Rookie Cop Saves 8-Year-Old Boy From Locust Grove House Fire

Wednesday, August 1st 2012, 9:46 pm
By: News On 6

An eight year old Locust Grove boy was pulled from a burning home last night, thanks to the cool head of a rookie police officer.

Bryan Hurry was hired full time on the force just three months ago and already, his training has saved a life.

Not much is left of Andrew Ponsler's home in Locust Grove.

The family believes it was an electrical problem in a back room that sparked the blaze.

When Officer Bryan Hurry got the call, he was less than a minute away.

Hurry is also trained as a volunteer firefighter, and when he pulled into the driveway, he knew this would be no routine call.

"I had someone yell, ‘There's a child inside the house.' It shocked me, because this time it was for real," Hurry said.

Ponsler, 8, was trapped behind a locked door in the living room.

While a family member tried to break out a window, Hurry kicked in the door and was met with pitch black smoke.

"The smoke went from the ceiling to probably two foot off the floor," Hurry said. "So, I got down low and I could see his legs. He was probably seven to ten foot inside the doorway."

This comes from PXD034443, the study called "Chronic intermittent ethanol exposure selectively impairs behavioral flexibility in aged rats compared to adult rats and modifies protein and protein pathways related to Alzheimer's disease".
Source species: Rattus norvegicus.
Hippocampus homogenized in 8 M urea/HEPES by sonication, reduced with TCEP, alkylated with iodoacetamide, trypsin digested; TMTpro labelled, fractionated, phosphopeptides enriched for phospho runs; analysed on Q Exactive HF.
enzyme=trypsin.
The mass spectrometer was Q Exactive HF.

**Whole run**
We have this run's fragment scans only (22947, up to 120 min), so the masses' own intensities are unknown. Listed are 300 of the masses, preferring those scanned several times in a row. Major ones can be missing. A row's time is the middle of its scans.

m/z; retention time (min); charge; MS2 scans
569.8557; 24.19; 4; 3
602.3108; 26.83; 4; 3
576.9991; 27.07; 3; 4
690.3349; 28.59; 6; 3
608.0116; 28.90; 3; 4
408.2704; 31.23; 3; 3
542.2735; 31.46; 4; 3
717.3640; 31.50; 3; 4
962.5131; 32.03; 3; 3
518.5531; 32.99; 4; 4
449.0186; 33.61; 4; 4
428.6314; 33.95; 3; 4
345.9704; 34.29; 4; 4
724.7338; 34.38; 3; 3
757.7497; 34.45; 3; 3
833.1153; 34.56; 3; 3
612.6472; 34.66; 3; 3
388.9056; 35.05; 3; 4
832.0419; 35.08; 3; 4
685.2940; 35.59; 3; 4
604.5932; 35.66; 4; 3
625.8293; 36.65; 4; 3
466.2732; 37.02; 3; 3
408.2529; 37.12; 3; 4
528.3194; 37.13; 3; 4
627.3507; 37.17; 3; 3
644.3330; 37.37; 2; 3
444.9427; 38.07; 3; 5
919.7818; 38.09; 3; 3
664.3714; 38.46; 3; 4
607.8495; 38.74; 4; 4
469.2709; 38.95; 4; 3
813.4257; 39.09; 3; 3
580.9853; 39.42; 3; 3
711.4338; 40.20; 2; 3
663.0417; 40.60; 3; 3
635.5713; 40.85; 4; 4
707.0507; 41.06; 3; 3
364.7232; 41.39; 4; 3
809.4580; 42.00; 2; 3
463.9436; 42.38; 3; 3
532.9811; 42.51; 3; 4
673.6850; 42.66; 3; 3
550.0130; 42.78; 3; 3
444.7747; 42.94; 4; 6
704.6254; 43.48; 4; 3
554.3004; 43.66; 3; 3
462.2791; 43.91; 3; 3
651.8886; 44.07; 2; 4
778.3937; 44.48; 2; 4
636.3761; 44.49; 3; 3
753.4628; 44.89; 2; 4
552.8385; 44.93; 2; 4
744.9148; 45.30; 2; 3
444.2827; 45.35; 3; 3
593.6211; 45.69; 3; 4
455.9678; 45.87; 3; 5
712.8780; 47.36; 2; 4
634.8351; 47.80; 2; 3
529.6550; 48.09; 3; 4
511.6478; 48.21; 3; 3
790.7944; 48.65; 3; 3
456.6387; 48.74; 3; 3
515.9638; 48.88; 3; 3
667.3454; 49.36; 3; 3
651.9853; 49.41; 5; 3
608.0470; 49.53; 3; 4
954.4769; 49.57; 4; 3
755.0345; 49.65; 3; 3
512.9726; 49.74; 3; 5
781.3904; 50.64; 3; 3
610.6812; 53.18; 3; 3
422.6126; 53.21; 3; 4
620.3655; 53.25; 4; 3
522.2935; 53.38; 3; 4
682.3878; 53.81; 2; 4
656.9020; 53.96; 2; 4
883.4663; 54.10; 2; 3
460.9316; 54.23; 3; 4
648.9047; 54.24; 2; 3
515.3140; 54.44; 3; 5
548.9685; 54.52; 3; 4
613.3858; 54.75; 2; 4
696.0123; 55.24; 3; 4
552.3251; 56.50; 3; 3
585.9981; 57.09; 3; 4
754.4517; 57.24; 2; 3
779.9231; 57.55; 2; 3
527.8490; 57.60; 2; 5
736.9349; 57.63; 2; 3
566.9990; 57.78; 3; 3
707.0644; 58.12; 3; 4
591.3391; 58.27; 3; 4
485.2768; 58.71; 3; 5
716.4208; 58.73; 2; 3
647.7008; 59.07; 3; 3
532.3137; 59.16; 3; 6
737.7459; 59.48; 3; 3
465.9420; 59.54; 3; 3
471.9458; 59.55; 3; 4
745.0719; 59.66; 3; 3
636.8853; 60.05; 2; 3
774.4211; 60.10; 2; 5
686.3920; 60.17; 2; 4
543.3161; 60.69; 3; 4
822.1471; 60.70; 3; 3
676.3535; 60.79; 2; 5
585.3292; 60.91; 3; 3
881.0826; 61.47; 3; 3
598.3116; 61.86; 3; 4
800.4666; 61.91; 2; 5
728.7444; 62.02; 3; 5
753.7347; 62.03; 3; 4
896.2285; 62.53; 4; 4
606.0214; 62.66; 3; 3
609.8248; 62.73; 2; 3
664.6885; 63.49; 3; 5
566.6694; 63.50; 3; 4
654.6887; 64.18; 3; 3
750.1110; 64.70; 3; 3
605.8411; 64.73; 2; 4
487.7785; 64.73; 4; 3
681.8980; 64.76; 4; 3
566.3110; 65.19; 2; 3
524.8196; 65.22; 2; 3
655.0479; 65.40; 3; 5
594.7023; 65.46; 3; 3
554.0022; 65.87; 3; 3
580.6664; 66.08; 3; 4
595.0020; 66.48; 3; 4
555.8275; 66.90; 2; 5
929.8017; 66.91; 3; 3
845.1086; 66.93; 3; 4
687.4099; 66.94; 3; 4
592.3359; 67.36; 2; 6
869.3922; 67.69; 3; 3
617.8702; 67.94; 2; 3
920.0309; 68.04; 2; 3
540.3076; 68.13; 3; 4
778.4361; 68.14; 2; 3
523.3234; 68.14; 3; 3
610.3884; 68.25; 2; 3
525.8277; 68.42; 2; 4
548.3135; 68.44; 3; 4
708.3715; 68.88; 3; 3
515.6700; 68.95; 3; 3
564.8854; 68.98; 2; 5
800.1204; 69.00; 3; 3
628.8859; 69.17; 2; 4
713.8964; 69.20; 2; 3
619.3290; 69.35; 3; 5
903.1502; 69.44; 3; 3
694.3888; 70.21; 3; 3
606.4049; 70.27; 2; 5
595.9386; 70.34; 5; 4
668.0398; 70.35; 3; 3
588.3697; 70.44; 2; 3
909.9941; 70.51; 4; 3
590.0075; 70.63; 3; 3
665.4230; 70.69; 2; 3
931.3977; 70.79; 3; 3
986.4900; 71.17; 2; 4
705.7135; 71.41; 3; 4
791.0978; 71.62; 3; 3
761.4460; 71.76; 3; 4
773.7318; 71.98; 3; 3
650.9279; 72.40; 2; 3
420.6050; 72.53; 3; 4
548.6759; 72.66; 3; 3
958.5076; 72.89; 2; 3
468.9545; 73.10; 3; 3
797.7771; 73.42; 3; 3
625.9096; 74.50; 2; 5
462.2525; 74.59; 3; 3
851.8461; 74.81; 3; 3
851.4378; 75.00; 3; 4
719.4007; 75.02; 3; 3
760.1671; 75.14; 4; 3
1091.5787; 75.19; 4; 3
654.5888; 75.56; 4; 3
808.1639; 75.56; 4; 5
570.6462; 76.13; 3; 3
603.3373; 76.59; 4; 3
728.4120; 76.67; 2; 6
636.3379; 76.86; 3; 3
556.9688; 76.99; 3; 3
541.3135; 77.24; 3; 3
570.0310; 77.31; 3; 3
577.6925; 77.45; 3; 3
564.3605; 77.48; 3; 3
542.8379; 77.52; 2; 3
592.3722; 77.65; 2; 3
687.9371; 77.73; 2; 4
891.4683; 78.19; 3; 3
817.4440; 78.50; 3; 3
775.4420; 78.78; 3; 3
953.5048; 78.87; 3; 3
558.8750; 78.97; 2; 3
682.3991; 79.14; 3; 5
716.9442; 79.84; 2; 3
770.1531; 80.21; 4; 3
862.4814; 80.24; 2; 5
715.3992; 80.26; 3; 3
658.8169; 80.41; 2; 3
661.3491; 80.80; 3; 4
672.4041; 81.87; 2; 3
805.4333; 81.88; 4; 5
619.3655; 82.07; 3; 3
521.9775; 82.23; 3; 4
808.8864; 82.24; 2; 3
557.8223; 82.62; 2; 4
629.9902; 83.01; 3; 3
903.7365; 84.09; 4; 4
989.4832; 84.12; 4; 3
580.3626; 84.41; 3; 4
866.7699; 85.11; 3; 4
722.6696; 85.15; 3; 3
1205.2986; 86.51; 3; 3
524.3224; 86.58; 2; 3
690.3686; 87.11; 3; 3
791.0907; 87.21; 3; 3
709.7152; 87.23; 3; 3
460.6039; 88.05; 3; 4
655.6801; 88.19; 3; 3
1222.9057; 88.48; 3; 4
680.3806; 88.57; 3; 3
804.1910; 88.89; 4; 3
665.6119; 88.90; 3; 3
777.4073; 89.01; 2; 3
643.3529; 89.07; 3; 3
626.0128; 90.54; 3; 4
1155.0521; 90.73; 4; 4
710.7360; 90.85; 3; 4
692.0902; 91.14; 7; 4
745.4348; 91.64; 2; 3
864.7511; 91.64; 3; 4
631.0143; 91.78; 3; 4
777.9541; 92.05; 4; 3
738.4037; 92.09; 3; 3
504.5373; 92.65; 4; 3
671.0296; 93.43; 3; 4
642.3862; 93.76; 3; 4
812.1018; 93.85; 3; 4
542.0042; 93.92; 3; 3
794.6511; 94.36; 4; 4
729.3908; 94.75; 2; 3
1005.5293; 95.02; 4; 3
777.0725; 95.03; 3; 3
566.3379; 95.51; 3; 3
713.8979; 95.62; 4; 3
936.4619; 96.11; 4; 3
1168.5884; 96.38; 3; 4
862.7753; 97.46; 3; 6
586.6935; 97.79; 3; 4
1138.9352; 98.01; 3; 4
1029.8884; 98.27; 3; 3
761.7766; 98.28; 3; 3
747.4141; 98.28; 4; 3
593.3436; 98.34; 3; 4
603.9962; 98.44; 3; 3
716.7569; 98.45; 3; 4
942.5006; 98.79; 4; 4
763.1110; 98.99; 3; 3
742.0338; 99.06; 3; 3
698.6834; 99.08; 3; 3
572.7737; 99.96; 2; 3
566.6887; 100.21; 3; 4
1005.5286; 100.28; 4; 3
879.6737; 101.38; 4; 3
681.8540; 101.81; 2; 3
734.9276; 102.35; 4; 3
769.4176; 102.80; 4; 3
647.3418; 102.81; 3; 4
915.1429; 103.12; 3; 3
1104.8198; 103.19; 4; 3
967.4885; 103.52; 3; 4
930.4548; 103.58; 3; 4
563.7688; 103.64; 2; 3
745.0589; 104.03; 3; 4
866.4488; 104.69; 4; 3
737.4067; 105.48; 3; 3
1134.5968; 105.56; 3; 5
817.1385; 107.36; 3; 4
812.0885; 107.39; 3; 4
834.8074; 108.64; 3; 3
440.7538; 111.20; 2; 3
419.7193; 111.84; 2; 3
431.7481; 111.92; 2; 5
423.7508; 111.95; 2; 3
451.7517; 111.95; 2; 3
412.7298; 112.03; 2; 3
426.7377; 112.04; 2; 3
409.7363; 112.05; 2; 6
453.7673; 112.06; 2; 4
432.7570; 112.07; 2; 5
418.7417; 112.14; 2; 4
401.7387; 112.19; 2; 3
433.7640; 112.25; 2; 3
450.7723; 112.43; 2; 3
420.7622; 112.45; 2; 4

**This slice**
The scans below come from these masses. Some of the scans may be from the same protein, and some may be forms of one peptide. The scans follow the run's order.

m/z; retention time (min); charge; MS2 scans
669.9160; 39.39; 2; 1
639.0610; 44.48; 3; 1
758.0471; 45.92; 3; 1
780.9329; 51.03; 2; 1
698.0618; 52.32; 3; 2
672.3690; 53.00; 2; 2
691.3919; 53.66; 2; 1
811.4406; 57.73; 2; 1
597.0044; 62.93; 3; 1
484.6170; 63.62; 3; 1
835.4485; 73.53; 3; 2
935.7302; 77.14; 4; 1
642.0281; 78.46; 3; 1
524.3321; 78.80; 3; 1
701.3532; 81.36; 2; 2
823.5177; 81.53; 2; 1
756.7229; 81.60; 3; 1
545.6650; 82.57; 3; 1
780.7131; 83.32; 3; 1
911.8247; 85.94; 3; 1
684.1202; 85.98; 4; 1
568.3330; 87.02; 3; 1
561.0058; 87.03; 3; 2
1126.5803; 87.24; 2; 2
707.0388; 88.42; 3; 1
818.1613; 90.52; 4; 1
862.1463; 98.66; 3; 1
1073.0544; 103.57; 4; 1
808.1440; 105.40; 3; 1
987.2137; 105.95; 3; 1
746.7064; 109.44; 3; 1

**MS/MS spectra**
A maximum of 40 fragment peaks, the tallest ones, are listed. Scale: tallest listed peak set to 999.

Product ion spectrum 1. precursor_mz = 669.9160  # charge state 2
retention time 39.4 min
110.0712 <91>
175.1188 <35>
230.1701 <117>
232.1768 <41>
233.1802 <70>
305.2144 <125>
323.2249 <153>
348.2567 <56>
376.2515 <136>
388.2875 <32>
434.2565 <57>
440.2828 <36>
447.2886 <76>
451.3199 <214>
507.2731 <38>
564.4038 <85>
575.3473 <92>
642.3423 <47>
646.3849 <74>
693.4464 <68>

Ponsler was passed out on the floor.

Officer Hurry pulled him to safety and called in paramedics, and the child was airlifted to the hospital.

"He's still got a lot of carbon monoxide in his lungs," said a family member, Eldric Yeager. "They're working to clear that out. A lot of smoke inhalation is what happened."

Yeager said not much is left to salvage at the family's home, but that is the least of their worries.

"We really don't know what's going to go on. We're just concerned about the boy, right now," Yeager said.

He said they're concerned and grateful—a few more minutes could have cost Andrew Ponsler his life.

Officer Hurry said he was just doing his job.

Andrew's family knows it was much, much more.

"Thank you. Thank you for your service. [We feel] gratitude and we're honored," Yeager said.

Despite Tuesday's scorching temperatures, Officer Hurry says he didn't even feel the heat of the fire.

He said his training kicked in and all he could think about was getting the boy to safety.